Arrival is visually impressive, although everything seems calculated to be darker, less bright and colorful, and stranger, than an audience would likely expect. Adams is a teacher and the aliens arrive while she is standing in front of an empty lecture hall -- the students are all watching TV or scrutinizing the news on their cell-phone. We see her go home and rest in bed, catatonically watching hazy images of the big space ships. Everything is rain-soaked, wet -- the opening shot shows a dark wooden ceiling made with tongue and groove wood like a floor; the camera glides along the ceiling to reveal a window opening in cinemascope ratio onto a misty lake surrounded by pine trees in the fog. (It seems to be somewhere on the Puget Sound.) This shot is later mirrored by images inside the space-ship in which the camera glides along a surface that might be a floor or a ceiling to frame the cinemascope ratio of a kind of pale, foggy aquarium in which the space creatures are floating -- it's the same form of image and suggests that everything takes place, as it were, in the womb of the black space vessel. (A pair of wine-glasses in still-life at the corner of the opening shot establishes a romantic subtext crucial to the film.) A helicopter panorama of the space craft in the valley in Montana shows a lush trough between low wooded ridges over which great masses of fog are rolling like rivers -- at the head of the swampy-looking valley the great space ship is suspended like one of Magritte's great rock boulders silently floating in mid-air. It's a remarkable image and haunting, particularly because understated and not overtly spectacular. The interior of the space-ship, an immensely long tube that is like an Escher print -- you walk on the wall and it becomes the ceiling underfoot -- leads to sealed chamber where we can dimly descry the space-creatures. They look at first like elephants in the mist and, then, sometimes like banyan trees -- the aliens are called heptapods and are featureless octopus-like creatures with delicate tentacles that themselves are fractal miniatures of their bodies. The tentacles open into seven smaller tentacles and disgorge sprays of black ink. The ink shapes in pictograms that look like rings encrusted with filigree-shaped patterns -- this is how the creatures communicate. Unlike many films in which the strangeness of the aliens is squandered by familiarity, these fabulous beasts remain intensely other throughout the entire film.
If spoilers bother you, now stop reading.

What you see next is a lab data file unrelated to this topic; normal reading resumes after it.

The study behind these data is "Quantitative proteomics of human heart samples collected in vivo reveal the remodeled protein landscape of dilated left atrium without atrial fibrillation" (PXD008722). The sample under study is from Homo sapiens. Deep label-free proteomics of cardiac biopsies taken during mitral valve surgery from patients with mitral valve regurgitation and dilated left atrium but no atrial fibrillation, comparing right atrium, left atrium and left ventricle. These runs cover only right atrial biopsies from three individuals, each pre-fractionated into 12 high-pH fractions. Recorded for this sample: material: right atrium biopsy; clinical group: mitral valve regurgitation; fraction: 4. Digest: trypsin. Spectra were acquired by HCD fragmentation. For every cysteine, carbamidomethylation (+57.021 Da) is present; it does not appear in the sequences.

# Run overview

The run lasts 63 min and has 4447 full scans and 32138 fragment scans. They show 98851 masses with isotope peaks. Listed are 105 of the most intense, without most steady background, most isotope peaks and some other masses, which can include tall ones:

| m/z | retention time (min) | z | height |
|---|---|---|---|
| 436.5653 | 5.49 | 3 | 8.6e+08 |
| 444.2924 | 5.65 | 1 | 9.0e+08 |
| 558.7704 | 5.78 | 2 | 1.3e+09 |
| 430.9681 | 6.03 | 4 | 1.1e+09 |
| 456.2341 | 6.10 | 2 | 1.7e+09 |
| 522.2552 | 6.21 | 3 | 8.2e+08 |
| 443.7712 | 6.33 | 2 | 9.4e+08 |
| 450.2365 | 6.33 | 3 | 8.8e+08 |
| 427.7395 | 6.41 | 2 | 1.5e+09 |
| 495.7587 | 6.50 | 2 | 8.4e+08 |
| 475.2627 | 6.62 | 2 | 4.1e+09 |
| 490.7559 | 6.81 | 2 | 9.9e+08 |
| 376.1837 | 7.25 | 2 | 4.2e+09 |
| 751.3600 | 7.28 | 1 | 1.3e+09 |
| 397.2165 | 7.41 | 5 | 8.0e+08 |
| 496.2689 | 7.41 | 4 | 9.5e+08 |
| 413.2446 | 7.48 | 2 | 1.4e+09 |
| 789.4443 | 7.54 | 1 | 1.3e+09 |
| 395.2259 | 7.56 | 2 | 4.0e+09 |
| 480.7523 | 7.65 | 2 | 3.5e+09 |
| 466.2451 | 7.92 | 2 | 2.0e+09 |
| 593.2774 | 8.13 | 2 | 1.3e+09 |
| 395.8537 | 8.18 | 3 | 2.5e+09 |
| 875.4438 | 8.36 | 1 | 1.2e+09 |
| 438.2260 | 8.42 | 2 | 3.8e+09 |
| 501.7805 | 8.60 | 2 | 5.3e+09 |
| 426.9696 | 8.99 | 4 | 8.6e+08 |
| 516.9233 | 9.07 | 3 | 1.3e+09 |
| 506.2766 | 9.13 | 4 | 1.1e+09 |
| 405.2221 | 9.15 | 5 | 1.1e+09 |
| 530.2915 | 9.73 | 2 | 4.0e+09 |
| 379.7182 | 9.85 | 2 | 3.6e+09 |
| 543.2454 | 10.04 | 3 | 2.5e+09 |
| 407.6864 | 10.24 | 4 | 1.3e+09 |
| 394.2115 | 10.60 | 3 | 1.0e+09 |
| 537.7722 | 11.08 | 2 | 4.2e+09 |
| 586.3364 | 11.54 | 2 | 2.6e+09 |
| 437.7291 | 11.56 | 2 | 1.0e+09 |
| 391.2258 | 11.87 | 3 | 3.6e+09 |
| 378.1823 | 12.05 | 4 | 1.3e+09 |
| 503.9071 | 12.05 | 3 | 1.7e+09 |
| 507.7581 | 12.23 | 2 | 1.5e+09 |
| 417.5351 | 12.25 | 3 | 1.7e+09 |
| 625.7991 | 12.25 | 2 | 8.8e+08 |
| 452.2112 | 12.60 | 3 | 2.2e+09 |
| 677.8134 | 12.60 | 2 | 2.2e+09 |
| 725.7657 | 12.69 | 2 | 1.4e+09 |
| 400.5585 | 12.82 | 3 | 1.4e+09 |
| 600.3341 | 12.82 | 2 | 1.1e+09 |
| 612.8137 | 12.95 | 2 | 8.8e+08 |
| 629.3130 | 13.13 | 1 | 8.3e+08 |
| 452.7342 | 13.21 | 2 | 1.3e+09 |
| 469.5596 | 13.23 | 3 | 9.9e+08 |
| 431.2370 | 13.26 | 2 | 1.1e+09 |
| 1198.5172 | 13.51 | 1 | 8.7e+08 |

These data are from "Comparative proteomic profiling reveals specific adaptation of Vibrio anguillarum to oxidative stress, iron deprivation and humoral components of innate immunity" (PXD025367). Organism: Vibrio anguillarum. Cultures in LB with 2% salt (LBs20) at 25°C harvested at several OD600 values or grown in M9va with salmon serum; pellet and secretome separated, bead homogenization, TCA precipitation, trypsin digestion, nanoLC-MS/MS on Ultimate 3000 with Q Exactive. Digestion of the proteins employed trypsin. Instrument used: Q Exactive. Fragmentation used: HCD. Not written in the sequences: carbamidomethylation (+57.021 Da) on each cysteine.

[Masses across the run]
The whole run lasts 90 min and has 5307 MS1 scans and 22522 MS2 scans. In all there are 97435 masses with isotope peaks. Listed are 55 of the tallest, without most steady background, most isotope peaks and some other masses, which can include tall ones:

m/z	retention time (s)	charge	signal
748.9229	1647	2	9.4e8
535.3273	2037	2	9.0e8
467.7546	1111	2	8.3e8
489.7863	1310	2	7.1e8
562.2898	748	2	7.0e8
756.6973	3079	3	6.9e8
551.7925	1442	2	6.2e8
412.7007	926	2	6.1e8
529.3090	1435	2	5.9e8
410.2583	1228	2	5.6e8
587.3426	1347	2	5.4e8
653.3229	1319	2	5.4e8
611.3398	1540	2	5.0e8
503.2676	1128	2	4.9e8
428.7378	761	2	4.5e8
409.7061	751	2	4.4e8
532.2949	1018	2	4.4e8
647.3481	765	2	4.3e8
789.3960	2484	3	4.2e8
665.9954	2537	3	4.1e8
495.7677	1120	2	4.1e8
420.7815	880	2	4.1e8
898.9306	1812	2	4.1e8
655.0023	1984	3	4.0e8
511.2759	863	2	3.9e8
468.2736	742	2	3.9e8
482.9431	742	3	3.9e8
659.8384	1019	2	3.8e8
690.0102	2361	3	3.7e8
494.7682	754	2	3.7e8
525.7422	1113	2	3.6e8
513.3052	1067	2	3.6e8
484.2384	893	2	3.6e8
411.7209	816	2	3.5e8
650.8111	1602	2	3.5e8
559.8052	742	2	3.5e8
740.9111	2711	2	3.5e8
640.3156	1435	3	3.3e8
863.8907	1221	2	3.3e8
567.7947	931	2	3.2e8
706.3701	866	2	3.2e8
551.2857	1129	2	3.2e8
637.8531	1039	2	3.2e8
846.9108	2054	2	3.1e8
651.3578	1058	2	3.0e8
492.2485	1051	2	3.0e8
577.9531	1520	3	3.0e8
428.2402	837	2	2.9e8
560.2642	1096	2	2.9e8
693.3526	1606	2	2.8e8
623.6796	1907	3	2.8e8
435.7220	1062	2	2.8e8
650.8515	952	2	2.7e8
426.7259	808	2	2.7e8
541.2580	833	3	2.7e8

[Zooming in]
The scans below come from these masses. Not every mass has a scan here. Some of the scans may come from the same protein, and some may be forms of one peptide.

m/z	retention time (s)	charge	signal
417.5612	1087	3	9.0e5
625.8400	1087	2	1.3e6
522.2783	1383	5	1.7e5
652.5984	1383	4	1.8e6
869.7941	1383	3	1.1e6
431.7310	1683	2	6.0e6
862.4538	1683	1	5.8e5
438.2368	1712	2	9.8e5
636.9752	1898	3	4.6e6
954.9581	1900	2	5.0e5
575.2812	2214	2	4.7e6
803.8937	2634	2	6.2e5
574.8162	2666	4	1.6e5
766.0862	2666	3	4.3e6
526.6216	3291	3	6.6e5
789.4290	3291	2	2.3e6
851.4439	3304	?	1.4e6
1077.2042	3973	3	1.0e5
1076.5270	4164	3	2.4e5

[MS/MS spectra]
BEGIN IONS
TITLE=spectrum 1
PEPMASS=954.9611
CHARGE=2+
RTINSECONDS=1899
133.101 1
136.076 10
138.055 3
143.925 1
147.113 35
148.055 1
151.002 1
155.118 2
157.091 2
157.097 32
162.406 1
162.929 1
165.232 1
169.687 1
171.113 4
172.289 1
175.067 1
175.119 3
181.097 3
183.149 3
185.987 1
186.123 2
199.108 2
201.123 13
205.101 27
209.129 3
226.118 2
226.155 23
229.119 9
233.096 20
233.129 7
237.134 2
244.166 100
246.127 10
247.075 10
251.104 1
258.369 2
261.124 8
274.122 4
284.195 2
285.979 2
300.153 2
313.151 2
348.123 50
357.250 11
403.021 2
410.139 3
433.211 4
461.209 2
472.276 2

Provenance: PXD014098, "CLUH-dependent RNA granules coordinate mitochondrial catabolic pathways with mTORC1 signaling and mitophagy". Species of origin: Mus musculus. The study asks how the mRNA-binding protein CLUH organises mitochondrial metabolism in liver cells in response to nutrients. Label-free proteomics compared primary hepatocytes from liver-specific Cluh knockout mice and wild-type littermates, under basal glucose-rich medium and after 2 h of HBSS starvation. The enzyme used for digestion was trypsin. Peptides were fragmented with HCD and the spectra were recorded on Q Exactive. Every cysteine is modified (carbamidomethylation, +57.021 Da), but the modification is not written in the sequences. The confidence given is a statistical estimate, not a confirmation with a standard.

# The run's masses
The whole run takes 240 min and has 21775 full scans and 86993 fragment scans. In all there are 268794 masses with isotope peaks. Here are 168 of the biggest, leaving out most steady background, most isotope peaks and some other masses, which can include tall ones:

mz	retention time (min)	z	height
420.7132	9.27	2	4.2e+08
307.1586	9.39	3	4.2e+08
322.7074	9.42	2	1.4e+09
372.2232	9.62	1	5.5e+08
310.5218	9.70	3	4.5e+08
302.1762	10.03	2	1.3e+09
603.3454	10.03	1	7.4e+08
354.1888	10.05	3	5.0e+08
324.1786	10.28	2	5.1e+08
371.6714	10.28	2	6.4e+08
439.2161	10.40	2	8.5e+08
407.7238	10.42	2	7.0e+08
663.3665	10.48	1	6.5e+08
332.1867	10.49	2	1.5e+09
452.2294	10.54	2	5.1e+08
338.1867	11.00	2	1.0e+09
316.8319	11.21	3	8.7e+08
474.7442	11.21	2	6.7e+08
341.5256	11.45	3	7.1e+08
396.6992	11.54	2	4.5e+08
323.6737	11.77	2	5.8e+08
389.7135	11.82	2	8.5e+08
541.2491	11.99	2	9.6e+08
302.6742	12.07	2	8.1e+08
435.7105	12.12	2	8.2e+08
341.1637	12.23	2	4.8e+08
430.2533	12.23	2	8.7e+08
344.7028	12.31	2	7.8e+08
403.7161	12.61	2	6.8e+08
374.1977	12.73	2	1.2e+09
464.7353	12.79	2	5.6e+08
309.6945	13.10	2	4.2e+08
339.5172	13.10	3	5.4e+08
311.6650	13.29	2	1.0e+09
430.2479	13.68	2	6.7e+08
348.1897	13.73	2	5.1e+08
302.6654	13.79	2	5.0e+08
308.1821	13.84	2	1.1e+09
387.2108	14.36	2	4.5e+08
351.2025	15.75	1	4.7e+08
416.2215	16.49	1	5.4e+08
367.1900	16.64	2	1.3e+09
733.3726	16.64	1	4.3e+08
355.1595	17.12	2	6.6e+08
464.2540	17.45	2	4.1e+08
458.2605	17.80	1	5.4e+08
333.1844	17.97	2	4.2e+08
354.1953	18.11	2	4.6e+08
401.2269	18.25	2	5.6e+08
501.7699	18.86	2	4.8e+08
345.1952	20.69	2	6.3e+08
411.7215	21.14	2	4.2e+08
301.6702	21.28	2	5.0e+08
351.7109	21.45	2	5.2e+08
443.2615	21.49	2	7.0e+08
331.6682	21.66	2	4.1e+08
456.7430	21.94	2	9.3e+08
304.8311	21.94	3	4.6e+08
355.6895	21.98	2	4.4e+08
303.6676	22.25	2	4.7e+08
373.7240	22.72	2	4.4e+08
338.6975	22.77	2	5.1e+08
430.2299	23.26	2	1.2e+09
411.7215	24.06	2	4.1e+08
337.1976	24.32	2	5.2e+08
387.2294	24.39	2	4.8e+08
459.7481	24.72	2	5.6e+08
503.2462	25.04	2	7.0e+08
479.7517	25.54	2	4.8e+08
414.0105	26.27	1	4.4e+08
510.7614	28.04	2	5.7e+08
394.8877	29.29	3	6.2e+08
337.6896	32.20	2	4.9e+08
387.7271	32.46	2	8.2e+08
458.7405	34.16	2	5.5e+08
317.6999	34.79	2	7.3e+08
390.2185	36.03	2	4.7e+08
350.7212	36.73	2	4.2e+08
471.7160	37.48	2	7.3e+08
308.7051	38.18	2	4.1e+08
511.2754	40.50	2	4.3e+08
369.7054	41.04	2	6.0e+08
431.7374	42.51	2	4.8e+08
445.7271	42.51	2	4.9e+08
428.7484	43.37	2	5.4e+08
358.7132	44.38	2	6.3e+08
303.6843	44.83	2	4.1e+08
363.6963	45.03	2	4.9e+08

Viewed objectively, Villeneuve constructs the film from pretty well-worn and threadbare materials. The space creatures bear some slight resemblance to the space monsters orbiting earth every Halloween in the Simpson's Treehouse of Horror episode -- they don't have one eye and aren't visibly slathering, but the creatures in Arrival are standard versions of the space octopus or space-squid, a tentacle-monster fairly well-known in sci-fi. Furthermore, it turns out that the monsters are, in fact, Tralfamadorians from Kurt Vonnegut's Slaughterhouse Five, the movie in which the hero's contact with dime-magazines aliens causes Billy Pilgrim to become unstuck in time. (Indeed, the plot resemblance to some aspects of Slaughterhouse Five is so close that Vonnegut's novel deserves a credit.) The film's premise, possibly disputable but interesting, is that our grammar confines us to a linear view of time -- we have past and future tenses and this traps us in an illusory reality in which all moments of time are linear and not simultaneously available to our perception. (The space-squids' use their ink to make circular forms -- the circle is their grammar suggesting that past and future are a single serpent-like worm Ouroboros devouring its own tail.) As the heroine becomes immersed in the space-squids' language she becomes unstuck in time. Like Billy Pilgrim, she can perceive all moments in her life as a simultaneous array -- thus, she can participate in the future as well as the past at will. In this way, the language of the space-creatures becomes a kind of grammatical time machine. The baby girl that we see in the first scenes in the move is, in fact, the product of sex between the heroine and hero that occurs after the crisis caused by the aliens is averted -- it's an encounter that happens in the house with the misty window on the lake and the two wine-glasses. (Amy Adams is accompanied by a theoretical physicist played by Jeremy Renner -- he is father of her child. Renner's part is so underwritten as to negligible. You can't call him a love-interest because all the passion arises outside the plot of the movie. In effect, he's just a sperm donor.) The aliens' agenda is that they will need the united peoples of the earth to assist them in 3000 years and so they have come to us today to unify the world in a great, peaceful alliance -- in effect, the people from the future have come to us to save ourselves from lethal conflict. This plot element occurs again recursively as well -- the overriding theme is that the future reaches back to correct the past and avert calamity just as Amy Adams calls the Chinese general with an enigmatic message that he whispered to her at the Nobel Peace Prize ceremony several months after the aliens have peacefully departed -- it's the Chinese generals message from his future self to his past self (as conveyed by the heroine) that saves the world. The heroine knows that her beautiful daughter will sicken and die as a teenager, but she nevertheless conceives the girl knowing about her future suffering. This raises a philosophical question about our duties to the future and to our children -- it's a question that has divided the heroine from her spouse: they seem to be separated for much of the girl's childhood precisely because the father knows that the child is doomed to suffer and die. This quarrel, implicitly represented (very obliquely) as having ended the happy relationship between the physicist and our linguist heroine, shows that the man is unable to grasp the significance of the Heptapod grammar. If we accept the Heptapod grammar, then, the girl who we see dying in the hospital is always alive, happy and vibrant in some moment of time that will always be completely accessible to her mother. The child's father can't accept this proposition, it seems, and this ruins his marriage. (Of course, the problem with accepting the ever-presence of the daughter's happiness and vibrant life is that these jewels in time must co-exist with the girl's suffering and pain and the mother's grief that are also always present and tangible. The dilemma that the mother faces is the one that Nietzsche addressed when he argued that the highest duty of the Will to Power is to will the "eternal reoccurrence of the same" -- that is all our passion and joy together with all our suffering and despair.)